Volunteers from 9 different organisations (The National Gamekeepers' Organisation, Ryevitalise, the Howardian Hills AONB, NFU, Mount St John Sporting, Bragg Farm, Wandles Farm and the National Birds of Prey Centre) came together at Duncombe Park over two days, to educate over 300 children from 7 primary schools about aspects of the countryside.

The children took part in a carousel of activities including learning about dairy farming, sheep husbandry and welfare, the countryside code, the natural world on our doorstep, British food and farming and the invertebrates in the River Rye. The NGO stand focused on working dogs, with our representative teaching children about the countryside code and predation (hence the ferret!). 

The day was generously hosted by the Hon. Jake Duncombe and organised by Countryside Learning, a national charity who facilitate visits like this one all over the country.
Anna Hare, Education Officer from Countryside Learning, remarked that, “Demand for visits like this has never been higher, teachers always tell us that children are just not exposed to the countryside anymore, and days like this are invaluable’. Anna went on to say that, “The days would not be possible without the generosity of the land owners and the volunteers who give up their time to run the activities, and as a charity with limited funding, their contribution is essential to what we do.”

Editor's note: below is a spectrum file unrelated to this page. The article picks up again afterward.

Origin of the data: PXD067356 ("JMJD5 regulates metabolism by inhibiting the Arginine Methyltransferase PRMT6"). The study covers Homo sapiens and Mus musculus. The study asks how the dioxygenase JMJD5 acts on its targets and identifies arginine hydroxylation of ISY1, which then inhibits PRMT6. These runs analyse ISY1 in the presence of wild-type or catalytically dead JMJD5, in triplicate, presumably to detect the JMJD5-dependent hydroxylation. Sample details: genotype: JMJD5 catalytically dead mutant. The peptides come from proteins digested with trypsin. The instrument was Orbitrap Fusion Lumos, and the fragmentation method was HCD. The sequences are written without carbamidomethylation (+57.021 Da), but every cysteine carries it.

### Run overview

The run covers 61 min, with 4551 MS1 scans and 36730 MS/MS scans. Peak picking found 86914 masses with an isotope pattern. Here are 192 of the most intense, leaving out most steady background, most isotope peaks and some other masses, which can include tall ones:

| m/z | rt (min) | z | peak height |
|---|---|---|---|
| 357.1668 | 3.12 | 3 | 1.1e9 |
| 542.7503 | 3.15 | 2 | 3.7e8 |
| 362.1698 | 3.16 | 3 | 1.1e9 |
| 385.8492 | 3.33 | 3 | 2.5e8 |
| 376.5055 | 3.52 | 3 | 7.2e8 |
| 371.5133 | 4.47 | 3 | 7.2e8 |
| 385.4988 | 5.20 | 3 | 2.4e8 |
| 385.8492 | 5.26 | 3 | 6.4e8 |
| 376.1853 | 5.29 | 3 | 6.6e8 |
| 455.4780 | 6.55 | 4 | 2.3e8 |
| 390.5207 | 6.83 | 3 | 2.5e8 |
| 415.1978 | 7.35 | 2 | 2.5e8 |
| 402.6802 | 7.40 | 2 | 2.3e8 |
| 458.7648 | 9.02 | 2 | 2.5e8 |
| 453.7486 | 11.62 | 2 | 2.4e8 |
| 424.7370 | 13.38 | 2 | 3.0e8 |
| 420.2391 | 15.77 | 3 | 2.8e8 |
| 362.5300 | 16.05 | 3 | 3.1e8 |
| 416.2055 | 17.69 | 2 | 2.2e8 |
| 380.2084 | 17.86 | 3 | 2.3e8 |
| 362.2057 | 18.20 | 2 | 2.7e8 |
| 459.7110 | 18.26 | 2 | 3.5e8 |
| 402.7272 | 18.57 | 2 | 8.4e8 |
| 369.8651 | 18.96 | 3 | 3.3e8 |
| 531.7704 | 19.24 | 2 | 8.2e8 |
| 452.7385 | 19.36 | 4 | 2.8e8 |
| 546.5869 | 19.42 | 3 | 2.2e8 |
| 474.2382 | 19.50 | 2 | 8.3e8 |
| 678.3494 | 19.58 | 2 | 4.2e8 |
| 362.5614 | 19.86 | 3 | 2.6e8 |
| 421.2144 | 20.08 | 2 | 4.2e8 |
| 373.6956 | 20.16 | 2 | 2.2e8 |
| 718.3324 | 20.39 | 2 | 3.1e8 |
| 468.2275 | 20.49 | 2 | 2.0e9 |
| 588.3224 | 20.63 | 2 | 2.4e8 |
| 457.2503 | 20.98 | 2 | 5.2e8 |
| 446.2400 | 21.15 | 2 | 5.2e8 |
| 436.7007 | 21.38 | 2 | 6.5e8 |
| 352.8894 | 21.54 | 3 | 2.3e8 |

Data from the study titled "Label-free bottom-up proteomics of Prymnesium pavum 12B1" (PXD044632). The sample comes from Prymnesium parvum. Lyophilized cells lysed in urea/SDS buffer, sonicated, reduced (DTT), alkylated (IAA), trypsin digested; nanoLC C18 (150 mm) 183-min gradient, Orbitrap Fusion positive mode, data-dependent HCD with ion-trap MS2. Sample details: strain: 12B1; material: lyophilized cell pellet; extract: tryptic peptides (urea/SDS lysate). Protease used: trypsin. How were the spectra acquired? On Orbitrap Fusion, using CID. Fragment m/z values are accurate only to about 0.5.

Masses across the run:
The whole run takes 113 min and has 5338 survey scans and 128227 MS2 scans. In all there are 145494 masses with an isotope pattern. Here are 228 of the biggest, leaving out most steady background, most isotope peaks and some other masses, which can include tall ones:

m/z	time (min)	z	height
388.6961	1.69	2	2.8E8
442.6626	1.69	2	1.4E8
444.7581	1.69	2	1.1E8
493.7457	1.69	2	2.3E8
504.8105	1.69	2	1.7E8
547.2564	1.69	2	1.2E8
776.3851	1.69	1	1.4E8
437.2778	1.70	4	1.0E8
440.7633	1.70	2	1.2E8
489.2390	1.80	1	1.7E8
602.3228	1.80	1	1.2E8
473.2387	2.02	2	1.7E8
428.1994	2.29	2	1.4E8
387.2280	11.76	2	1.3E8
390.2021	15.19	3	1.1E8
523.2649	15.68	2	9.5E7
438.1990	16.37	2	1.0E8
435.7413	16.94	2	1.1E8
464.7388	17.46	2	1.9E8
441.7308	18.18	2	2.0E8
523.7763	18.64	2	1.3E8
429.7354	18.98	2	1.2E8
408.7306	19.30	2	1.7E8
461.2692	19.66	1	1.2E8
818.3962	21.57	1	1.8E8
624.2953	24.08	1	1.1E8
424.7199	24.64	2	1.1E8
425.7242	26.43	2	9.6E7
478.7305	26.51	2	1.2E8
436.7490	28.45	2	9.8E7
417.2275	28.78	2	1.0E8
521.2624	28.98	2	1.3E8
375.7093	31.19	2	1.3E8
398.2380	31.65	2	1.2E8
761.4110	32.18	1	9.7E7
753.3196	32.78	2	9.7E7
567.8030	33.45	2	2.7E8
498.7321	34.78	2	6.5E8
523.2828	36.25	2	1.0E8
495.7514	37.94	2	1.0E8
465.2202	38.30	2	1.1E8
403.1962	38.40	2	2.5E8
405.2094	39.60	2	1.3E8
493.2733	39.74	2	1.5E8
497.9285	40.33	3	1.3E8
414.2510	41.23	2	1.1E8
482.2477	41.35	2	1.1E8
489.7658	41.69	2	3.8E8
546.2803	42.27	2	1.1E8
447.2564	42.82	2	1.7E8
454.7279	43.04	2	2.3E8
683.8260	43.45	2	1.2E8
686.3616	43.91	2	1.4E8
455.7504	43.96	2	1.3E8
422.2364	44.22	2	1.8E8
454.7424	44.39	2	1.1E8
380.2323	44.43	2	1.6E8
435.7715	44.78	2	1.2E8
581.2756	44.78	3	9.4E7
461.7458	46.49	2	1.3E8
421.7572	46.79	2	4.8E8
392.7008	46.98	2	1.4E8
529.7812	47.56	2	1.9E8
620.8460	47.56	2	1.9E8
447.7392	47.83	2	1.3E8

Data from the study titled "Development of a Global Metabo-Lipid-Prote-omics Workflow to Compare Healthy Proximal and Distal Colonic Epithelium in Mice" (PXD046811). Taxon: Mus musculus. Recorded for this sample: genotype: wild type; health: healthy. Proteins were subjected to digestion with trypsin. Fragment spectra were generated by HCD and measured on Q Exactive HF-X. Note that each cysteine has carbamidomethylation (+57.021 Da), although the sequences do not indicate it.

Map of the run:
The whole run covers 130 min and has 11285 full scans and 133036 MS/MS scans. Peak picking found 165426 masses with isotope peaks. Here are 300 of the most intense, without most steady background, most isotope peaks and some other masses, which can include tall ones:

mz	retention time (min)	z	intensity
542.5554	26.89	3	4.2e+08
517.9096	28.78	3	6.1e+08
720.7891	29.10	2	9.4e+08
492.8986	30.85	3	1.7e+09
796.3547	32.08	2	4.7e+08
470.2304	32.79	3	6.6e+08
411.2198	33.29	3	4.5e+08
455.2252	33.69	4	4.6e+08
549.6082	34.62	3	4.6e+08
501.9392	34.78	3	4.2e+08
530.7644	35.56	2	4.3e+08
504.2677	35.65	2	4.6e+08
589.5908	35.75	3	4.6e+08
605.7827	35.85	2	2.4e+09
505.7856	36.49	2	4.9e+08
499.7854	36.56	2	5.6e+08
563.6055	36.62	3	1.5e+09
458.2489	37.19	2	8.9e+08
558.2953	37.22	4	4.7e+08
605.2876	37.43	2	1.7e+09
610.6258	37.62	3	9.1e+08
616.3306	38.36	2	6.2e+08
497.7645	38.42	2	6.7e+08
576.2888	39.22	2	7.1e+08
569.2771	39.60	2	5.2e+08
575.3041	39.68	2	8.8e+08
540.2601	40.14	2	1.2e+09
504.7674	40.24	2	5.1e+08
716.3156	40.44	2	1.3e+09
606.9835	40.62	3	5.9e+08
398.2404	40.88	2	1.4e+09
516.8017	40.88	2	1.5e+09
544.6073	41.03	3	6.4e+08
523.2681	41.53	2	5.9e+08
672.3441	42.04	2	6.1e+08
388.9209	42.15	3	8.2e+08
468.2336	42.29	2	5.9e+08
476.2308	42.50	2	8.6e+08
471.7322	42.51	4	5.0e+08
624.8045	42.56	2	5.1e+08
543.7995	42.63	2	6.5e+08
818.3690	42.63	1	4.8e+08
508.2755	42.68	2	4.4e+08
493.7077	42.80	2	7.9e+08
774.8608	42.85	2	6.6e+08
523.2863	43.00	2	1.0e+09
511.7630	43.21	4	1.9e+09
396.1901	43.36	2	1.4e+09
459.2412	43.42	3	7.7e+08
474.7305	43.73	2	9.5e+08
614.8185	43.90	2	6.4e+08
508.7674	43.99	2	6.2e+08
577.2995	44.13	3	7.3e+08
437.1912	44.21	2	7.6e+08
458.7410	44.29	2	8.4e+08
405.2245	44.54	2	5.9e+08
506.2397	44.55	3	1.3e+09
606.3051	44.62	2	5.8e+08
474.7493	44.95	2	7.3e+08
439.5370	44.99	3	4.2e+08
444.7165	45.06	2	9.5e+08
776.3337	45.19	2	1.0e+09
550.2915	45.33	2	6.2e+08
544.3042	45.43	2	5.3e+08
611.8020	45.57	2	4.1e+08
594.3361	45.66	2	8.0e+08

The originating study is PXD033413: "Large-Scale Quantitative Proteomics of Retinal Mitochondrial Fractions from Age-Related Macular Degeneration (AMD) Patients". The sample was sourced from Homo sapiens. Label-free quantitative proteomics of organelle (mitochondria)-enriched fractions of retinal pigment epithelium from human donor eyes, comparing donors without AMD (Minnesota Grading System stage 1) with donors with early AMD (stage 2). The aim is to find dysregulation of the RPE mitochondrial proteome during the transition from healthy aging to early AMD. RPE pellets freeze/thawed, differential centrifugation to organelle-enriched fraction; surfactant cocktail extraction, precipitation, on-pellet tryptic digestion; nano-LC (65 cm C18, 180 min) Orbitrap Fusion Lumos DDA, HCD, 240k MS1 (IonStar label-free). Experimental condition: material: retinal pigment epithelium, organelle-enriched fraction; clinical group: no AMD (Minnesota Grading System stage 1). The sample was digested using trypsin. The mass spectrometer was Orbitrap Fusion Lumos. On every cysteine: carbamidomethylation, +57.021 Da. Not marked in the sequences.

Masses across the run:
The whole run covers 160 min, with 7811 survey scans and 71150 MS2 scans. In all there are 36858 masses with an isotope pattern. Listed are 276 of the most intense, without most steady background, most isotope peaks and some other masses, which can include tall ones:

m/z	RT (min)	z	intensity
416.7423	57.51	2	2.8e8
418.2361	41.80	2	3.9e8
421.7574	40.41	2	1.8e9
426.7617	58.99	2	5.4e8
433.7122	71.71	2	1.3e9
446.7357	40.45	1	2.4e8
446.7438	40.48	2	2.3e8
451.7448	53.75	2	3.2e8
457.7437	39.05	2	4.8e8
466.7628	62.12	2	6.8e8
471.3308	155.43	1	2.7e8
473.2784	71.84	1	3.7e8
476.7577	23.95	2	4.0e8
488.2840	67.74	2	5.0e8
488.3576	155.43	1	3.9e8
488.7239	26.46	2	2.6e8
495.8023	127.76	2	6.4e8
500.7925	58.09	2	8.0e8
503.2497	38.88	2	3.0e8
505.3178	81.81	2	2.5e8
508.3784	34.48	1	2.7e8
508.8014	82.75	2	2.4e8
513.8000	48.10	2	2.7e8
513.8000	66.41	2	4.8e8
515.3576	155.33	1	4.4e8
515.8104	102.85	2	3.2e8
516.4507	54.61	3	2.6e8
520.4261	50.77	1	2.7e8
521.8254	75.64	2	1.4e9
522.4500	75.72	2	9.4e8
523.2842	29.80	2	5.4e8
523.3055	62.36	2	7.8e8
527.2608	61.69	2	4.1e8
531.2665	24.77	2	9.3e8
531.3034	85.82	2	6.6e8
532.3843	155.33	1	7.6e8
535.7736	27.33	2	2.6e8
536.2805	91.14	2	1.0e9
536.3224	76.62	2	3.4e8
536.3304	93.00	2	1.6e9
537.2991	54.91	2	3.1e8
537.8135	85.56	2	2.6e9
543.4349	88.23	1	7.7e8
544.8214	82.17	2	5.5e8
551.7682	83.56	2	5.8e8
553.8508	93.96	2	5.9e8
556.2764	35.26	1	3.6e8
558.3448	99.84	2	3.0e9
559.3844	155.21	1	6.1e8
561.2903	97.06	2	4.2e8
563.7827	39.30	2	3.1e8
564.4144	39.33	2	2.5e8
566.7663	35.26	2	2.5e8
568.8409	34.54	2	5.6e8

Duncombe Park, in conjunction with Countryside Learning, have been hosting days like this since 2017 and days are always fully booked. This year the aim was to make the days more about the Estate and the children were taught about the importance of farming on a country estate and also about how Duncombe Park is managed sustainably for conservation and wildlife. James, the Estate Manager, explained how the Estate felt it was part of their social responsibility to educate young people and perhaps the next generation of countryside workers will be inspired.

Sally Potter, a local dairy farmer explained how whilst she and her husband Andrew were nervous about the prospect of being faced with 300 children they thoroughly enjoyed the days and found it immensely rewarding and the rain held off!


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